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Israel Rejects Proposal for 48-Hour Truce

Ground Incursion Looms as Hamas's Rockets Hit Farther

Assault on Gaza Strip continues as rockets fall on southern Israel.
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By Sudarsan Raghavan
Washington Post Foreign Service
Thursday, January 1, 2009

JERUSALEM, Dec. 31 -- Israeli leaders rejected a proposal for a two-day cease-fire on Wednesday and vowed to continue attacks on Hamas targets in the Gaza Strip, including possibly sending in ground forces.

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Israeli warplanes and ships pounded Hamas outposts and the network of tunnels along the Gaza-Egypt border used by the group to smuggle weapons, the Israeli military said. The strikes rattled buildings in Gaza City. At least 390 Palestinians have been killed, including dozens of civilians, and 1,600 have been wounded since the Israeli airstrikes began Saturday.

A barrage of more than 20 rockets and mortar shells fired from Hamas-ruled Gaza hit southern Israel. Five rockets struck in and around the city of Beersheba, about 25 miles from Gaza, late Tuesday and Wednesday -- the farthest strikes by Hamas yet. No serious casualties were reported Wednesday from the rockets.

At a cabinet meeting, Israeli leaders decided they were not ready to halt the attacks. Israel will consider a cease-fire only when there is "a real, sustainable calm," said government spokesman Mark Regev.

"A cease-fire will give them time to rest, regroup and rearm," Regev said. "A temporary solution might sound nice, but it's a mirage. It will only blow up in our faces in a couple weeks or a month."

"We think inflicting serious blows on the Hamas military machine is a crucial ingredient in achieving that situation," Regev added. "It is possible we have to pursue military operations for a longer period before conditions are right for a sustainable calm."

In recent days, Israel has dispatched more troops and tanks to the border. It has also announced plans to call up more than 9,000 reservists to active duty. Israel, which is hoping to extract a ceasefire on its own terms, could be massing its ground forces as a pressure tactic.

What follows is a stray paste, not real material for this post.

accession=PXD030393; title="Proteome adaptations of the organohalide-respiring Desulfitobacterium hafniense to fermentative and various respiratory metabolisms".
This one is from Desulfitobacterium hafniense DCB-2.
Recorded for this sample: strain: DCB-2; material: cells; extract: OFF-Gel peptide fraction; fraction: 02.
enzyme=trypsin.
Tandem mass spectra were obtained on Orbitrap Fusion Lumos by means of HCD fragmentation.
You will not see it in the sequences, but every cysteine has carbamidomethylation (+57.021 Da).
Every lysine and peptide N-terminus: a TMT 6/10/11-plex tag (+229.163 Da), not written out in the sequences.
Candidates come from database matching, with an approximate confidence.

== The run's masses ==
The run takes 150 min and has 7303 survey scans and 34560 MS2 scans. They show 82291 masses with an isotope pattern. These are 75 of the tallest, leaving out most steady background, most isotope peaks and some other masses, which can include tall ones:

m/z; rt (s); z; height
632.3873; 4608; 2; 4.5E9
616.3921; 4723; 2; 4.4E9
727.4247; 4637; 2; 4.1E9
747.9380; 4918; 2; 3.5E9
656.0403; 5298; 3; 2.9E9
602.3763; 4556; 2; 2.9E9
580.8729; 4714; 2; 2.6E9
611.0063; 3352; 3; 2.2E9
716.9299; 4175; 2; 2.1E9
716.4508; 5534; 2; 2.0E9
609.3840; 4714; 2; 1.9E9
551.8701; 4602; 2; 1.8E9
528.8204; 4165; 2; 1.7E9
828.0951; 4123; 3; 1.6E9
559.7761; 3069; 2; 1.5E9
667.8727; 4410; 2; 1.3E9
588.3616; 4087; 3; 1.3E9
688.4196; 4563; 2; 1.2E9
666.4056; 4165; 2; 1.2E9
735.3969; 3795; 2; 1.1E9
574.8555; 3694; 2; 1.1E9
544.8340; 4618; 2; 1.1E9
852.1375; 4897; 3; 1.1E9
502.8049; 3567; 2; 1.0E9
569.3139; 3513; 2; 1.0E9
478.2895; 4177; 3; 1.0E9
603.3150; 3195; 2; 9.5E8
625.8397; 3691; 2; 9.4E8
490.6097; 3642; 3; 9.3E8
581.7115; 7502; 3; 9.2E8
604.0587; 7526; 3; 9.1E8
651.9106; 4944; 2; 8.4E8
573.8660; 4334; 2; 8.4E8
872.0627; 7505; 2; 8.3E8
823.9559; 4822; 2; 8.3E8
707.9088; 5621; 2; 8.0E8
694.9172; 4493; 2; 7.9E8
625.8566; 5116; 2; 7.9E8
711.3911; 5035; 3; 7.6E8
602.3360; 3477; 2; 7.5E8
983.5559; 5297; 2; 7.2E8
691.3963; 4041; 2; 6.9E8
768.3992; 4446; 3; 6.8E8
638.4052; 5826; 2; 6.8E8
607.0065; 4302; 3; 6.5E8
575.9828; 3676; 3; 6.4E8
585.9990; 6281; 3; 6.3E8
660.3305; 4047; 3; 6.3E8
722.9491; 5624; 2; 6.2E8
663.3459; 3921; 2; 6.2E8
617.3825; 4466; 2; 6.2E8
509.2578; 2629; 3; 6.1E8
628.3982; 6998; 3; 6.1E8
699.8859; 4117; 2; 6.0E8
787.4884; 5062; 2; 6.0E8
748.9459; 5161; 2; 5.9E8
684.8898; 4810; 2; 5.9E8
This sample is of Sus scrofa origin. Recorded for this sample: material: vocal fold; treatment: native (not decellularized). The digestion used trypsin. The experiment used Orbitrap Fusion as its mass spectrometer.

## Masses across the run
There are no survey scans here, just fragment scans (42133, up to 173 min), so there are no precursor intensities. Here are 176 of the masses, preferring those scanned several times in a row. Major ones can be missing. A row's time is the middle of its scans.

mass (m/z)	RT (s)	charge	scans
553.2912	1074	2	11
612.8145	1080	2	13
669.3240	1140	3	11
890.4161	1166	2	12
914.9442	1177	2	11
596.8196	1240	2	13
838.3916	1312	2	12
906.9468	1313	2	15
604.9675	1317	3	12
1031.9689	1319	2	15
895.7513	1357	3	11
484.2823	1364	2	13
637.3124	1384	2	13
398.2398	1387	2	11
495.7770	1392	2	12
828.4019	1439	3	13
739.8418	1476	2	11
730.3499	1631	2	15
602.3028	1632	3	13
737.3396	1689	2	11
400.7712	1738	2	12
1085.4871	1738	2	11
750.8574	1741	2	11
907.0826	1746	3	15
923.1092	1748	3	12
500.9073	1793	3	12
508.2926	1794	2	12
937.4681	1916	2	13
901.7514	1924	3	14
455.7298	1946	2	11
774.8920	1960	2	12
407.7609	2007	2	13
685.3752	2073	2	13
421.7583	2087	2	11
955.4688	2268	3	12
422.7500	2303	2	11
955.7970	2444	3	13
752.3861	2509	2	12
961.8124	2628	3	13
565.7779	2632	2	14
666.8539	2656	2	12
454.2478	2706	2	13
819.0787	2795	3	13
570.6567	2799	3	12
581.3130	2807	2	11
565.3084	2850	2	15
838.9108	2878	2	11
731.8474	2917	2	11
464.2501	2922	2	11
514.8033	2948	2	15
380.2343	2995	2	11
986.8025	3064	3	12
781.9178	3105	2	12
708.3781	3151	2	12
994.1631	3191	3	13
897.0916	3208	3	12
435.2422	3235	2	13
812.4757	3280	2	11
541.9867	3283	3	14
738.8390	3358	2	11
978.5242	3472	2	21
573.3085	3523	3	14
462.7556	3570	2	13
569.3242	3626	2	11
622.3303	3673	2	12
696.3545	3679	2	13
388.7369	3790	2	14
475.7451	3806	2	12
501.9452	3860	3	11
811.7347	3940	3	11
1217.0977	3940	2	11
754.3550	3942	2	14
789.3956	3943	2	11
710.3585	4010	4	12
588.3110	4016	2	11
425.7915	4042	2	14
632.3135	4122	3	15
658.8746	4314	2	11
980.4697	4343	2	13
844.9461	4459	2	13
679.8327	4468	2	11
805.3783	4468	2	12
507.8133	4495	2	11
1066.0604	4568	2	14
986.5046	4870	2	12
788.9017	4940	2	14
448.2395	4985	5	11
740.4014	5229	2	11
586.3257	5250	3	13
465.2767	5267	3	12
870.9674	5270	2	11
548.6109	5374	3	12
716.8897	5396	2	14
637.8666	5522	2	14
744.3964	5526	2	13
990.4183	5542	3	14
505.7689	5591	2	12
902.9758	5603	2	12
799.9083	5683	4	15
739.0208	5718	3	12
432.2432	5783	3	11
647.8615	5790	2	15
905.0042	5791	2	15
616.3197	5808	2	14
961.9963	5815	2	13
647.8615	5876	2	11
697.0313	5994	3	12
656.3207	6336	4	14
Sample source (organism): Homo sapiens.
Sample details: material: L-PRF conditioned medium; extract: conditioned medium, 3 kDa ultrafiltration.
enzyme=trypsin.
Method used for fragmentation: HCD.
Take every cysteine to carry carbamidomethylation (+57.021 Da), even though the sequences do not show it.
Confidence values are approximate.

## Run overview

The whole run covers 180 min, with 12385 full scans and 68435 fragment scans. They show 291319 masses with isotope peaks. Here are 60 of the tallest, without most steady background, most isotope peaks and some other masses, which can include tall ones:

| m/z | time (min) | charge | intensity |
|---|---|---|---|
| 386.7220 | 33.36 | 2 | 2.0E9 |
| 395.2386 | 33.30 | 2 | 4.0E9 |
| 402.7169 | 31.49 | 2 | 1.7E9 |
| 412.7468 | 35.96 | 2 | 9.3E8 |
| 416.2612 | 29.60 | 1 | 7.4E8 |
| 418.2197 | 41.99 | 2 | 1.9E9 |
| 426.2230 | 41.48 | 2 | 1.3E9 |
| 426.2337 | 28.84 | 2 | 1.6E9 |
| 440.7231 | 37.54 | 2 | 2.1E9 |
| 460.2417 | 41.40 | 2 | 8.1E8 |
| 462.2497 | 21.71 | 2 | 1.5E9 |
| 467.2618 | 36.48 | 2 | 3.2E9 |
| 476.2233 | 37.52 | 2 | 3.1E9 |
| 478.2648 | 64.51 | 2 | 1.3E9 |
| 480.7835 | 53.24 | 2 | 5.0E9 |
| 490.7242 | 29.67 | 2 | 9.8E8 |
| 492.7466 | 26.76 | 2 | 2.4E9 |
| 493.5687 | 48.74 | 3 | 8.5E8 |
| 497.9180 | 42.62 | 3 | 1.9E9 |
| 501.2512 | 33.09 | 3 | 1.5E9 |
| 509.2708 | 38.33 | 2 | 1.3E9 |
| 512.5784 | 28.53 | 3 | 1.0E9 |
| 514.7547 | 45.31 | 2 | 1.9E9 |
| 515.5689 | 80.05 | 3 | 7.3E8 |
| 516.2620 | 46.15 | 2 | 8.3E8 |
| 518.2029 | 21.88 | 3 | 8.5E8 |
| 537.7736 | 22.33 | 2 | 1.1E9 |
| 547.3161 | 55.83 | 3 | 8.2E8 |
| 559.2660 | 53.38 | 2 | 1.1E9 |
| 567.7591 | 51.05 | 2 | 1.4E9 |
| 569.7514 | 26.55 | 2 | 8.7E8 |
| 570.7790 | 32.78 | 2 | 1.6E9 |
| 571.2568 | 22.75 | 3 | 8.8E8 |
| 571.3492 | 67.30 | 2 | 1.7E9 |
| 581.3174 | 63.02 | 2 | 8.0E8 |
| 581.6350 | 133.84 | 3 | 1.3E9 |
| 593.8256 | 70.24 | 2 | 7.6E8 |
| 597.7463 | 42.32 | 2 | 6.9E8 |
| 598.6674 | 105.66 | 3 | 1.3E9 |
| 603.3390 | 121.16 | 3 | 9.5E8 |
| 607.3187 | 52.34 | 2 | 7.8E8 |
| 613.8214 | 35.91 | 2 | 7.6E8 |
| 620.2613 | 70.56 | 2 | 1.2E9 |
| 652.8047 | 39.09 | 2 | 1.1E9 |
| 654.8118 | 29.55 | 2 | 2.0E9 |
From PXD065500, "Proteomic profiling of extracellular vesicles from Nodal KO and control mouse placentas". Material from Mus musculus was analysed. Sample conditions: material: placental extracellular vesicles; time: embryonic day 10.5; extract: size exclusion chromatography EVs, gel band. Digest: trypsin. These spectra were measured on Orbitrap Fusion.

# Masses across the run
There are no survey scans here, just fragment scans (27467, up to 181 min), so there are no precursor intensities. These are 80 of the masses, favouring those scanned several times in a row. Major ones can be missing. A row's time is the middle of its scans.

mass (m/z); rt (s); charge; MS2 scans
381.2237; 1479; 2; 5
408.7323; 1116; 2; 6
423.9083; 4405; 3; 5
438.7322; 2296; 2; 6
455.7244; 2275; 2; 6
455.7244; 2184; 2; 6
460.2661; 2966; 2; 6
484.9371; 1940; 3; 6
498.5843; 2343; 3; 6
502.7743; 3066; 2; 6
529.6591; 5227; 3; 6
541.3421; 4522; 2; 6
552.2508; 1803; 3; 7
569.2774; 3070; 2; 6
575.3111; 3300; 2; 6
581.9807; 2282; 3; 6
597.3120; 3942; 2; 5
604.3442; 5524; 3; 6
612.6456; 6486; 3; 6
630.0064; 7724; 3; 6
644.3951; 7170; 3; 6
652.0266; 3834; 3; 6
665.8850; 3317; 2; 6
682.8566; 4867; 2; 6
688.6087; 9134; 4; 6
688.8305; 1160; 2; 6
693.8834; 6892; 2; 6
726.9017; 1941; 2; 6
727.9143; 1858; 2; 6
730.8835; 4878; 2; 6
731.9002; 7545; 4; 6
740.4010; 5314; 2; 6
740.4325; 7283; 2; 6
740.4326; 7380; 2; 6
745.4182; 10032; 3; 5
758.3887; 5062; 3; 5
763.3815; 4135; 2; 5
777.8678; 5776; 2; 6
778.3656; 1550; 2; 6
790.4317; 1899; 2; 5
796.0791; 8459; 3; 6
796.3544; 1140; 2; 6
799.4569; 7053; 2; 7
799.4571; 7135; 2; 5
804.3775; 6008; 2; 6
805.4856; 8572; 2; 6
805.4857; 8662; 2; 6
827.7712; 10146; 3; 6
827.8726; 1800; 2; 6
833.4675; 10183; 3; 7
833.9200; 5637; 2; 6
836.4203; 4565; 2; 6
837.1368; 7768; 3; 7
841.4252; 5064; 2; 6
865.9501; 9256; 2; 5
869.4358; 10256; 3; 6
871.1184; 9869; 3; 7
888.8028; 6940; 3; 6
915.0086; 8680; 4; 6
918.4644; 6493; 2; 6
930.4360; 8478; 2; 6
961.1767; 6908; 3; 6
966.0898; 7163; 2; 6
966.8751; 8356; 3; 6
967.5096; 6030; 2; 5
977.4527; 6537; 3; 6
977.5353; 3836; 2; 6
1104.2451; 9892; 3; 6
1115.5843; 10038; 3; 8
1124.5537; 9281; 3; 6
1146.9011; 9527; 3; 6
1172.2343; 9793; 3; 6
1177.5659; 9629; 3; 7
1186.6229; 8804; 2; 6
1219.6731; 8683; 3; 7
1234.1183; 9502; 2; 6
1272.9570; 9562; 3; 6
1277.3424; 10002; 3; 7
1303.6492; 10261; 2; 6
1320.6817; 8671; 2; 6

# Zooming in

A ground incursion is "an option," Regev said. "It has not yet been decided upon. But it is clearly an option we have." He stressed, however, that Israel, which pulled its forces from the Gaza Strip in 2005, has no intention of reoccupying the area.

Diaa Rashwan, an analyst on Islamist movements at al-Ahram Center for Political and Strategic Studies in Cairo, said that if the Israelis go back into the densely populated strip, they will play into Hamas's hands. Hamas "will gain the sympathy of the Arab world as well as bolster their image and strength," Rashwan said. "It will be a great day for Hamas. They will have the best of both worlds -- to be a victim and a resister at the same time."

On Wednesday, Hamas leader Ismail Haniyeh declared in a televised speech that the Islamist movement would emerge victorious.

"We tell the Palestinian people in Gaza and everywhere that you will win, inevitably. Victory is near, God willing, and it is closer than people think," Haniyeh said. Hours earlier, an Israeli airstrike destroyed his office. Israel said the office was used for planning attacks against the Jewish state.

Human rights groups warned that ground combat could lead to more civilian deaths. "Israeli forces must bear in mind that there are no 'safe' places in Gaza for civilians to seek shelter," Amnesty International said in a statement Wednesday. "The Israeli army must always choose means and methods of attack that are least likely to harm civilians."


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